Success metrics might be:
- Reduce training time from five weeks to two weeks.
- Decrease time to proficiency from two months to one month.
Metric one can be designed into the new user interface and measured in part during design, but Metric two can only be measured over time after roll-out. There may be softer metrics as well, such as increased customer satisfaction.
Success metrics and the UX goals inform each other. Success metrics may help conceptualize design solutions while enabling management to see the relevance of your vision. The Hiser Element Usability Matrix is easily expanded to include success metrics.
|Reduce training costs of customer service reps (CSRs)
|CSRs are often in their first job
Multiple apps with different UIs
|Improve customer satisfaction by helping novice CSRs sound expert
Provide just-in-time help
|Make UI’s consistent with each other
Match the workflow required by sales
Provide customer centric information
Provide visible prompts for infrequently used functions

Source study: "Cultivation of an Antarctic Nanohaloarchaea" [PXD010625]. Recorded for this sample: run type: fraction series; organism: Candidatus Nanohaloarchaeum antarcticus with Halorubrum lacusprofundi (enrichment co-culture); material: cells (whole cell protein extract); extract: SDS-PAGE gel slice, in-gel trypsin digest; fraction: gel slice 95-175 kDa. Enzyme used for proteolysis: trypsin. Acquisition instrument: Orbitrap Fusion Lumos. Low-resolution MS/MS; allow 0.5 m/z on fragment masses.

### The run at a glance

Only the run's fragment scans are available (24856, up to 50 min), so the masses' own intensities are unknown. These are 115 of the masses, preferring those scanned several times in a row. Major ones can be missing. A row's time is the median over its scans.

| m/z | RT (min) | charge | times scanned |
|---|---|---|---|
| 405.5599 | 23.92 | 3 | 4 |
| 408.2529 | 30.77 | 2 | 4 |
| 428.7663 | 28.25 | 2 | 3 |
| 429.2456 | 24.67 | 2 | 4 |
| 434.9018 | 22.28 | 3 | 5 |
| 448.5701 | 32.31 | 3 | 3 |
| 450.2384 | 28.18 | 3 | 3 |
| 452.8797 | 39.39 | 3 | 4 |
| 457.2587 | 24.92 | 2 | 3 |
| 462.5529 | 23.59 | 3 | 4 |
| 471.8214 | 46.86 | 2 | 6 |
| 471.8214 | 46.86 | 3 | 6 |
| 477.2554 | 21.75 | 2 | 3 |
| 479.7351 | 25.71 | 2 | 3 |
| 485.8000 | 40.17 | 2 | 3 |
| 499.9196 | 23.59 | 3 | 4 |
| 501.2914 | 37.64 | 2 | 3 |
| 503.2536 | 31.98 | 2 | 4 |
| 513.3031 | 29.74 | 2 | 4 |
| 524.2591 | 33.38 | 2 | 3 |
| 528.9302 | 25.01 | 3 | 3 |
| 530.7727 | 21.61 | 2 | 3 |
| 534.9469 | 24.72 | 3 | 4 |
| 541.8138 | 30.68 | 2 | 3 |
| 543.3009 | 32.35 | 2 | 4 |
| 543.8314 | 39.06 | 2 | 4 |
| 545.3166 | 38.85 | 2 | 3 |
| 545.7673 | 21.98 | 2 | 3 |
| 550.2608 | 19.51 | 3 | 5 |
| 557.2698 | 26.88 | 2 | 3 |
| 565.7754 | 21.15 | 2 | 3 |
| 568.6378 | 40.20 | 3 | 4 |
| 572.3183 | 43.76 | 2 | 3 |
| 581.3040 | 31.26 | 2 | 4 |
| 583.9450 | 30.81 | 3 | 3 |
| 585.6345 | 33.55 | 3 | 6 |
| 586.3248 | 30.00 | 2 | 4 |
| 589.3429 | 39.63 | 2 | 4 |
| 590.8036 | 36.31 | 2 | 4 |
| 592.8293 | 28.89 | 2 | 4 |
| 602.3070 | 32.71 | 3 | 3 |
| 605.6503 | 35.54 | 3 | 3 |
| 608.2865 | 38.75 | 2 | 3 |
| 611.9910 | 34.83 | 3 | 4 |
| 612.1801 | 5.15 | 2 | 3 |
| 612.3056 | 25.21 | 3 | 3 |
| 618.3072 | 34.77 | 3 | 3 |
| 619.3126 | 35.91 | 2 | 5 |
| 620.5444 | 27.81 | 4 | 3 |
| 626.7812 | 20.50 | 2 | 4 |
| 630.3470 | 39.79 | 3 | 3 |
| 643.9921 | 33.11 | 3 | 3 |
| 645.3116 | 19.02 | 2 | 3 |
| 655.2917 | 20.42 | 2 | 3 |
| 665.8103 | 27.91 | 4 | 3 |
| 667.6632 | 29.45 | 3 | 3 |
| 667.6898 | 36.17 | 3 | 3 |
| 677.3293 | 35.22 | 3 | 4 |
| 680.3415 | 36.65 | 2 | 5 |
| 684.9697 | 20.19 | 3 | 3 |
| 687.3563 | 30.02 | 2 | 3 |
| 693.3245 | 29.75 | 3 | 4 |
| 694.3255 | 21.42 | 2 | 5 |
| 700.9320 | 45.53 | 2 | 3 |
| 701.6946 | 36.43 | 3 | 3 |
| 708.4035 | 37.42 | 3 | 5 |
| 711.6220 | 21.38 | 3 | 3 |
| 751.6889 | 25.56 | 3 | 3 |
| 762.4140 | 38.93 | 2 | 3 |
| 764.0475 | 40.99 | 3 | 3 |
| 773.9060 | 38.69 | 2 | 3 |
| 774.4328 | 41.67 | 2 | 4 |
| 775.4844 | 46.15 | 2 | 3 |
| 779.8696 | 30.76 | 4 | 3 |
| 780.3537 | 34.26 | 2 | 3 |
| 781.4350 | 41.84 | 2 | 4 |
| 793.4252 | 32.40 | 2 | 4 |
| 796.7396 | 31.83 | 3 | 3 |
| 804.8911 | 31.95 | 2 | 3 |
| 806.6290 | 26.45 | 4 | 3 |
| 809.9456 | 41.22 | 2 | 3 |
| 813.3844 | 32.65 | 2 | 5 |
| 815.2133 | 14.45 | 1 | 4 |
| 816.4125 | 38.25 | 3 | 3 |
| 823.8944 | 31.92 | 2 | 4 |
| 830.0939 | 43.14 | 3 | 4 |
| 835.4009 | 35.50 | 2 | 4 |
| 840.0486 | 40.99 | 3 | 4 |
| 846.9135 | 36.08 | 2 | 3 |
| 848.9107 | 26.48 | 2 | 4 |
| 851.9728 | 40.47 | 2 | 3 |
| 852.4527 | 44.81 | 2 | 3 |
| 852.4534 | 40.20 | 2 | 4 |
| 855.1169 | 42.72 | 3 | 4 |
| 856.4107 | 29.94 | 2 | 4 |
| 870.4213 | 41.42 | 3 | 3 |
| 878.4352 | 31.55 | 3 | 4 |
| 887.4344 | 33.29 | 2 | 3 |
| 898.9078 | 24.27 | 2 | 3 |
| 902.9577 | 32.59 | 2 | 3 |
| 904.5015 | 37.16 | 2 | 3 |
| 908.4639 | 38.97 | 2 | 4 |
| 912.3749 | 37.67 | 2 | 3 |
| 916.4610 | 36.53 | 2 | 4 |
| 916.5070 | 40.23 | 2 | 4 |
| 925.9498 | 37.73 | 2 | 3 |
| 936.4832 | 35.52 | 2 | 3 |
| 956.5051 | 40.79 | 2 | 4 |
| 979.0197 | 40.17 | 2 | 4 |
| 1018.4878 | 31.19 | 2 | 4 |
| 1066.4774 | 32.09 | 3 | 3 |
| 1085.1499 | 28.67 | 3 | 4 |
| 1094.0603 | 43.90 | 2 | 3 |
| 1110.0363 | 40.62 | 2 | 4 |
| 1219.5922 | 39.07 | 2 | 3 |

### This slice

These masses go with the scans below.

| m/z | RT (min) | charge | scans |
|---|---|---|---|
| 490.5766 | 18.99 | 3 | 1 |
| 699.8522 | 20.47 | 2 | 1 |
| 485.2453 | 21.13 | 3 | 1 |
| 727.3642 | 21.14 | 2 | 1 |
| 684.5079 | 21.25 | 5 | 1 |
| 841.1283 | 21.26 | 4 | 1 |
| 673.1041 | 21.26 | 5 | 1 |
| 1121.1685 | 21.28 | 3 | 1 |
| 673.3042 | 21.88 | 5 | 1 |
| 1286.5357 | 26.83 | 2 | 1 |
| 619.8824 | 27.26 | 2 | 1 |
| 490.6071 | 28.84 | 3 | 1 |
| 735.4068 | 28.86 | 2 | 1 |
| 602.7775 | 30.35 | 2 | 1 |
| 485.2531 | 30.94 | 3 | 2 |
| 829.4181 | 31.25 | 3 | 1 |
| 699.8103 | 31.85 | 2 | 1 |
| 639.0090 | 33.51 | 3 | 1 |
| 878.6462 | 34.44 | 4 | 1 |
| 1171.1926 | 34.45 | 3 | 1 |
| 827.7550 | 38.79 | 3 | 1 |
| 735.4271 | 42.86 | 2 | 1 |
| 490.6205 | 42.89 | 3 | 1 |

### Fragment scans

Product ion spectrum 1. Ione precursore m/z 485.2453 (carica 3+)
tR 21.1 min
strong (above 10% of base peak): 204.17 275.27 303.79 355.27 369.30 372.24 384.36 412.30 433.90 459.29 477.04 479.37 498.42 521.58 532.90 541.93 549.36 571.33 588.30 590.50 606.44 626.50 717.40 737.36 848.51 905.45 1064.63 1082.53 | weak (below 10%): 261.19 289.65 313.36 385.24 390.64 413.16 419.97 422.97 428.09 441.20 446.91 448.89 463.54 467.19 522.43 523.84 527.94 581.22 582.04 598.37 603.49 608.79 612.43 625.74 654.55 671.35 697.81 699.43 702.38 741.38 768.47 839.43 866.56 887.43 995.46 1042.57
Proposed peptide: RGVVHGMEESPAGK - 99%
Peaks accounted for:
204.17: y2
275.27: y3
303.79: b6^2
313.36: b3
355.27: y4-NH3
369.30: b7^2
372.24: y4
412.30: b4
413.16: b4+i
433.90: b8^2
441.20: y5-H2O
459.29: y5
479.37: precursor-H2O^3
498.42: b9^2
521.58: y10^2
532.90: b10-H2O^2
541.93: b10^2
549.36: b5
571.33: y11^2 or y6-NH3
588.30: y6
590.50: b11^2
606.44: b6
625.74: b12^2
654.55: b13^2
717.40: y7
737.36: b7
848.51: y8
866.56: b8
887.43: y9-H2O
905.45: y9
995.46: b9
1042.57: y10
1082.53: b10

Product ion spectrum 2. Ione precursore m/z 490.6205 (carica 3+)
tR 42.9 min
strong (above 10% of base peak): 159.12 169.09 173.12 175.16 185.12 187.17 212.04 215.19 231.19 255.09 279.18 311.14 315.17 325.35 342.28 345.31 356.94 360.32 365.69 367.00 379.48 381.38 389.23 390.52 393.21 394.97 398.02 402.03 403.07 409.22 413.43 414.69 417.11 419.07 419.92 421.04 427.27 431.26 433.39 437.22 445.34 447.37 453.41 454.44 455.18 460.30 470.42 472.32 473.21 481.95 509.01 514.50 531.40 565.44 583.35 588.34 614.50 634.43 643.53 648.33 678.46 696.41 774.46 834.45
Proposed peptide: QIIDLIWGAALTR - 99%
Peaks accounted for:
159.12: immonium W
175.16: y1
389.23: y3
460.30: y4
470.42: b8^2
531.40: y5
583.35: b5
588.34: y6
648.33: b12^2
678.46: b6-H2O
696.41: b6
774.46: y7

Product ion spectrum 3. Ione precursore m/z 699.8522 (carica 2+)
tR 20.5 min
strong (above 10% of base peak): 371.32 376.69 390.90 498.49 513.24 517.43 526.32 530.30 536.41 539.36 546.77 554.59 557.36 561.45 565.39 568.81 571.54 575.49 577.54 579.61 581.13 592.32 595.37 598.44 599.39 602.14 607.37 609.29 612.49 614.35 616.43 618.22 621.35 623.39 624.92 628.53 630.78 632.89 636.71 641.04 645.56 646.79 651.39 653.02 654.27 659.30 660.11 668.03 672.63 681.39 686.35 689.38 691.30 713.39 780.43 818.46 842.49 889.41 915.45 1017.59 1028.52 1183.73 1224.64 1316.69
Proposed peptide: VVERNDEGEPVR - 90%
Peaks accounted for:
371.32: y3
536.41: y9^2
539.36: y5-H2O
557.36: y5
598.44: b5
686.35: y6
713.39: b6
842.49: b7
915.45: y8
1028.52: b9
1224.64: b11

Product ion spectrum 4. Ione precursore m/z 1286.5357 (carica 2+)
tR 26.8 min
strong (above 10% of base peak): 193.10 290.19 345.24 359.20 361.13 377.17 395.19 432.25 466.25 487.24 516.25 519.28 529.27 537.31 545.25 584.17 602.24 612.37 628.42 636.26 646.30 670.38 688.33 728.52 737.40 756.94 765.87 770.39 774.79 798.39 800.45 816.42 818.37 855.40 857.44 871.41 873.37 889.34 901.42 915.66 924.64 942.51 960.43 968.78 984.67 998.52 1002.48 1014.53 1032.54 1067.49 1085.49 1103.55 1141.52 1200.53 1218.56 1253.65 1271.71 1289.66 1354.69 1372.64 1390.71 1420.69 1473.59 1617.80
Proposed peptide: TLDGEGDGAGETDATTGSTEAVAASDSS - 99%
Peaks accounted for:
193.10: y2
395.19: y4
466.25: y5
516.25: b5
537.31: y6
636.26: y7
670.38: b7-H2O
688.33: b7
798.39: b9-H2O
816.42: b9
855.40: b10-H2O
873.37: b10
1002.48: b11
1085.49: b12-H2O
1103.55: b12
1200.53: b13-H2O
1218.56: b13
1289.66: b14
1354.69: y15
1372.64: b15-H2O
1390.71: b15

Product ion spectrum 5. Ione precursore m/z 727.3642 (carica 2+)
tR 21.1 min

|Reduce training time from 5 weeks to 2 weeks
Increase time to proficiency from 2 months to 1 month
Who: The Cross-Functional Team
Delivering on a UX vision requires more than one person or UCD team. Whether a vision involves one product or a suite of products, services, and interactions, a cross-functional team must be involved to handle all aspects of the strategy. Developers, documentation writers, quality engineers, graphic designers, project managers, program managers, and marketing people are likely members. Include the whole team in your UX strategy regardless of how minimal the role. Consider not only who must be involved, but who should be involved, and how to include them productively. Jared Spool, for example, has pointed out that legal language often appears on websites and software. Although that language becomes part of the user interface, representatives from the legal department are often excluded from UX discussions.
When: Communicating Your Strategy
Choosing the right time to discuss and demonstrate the value of the team’s work is vital. As your vision and strategy evolve, use communication opportunities to capture feedback and build acceptance.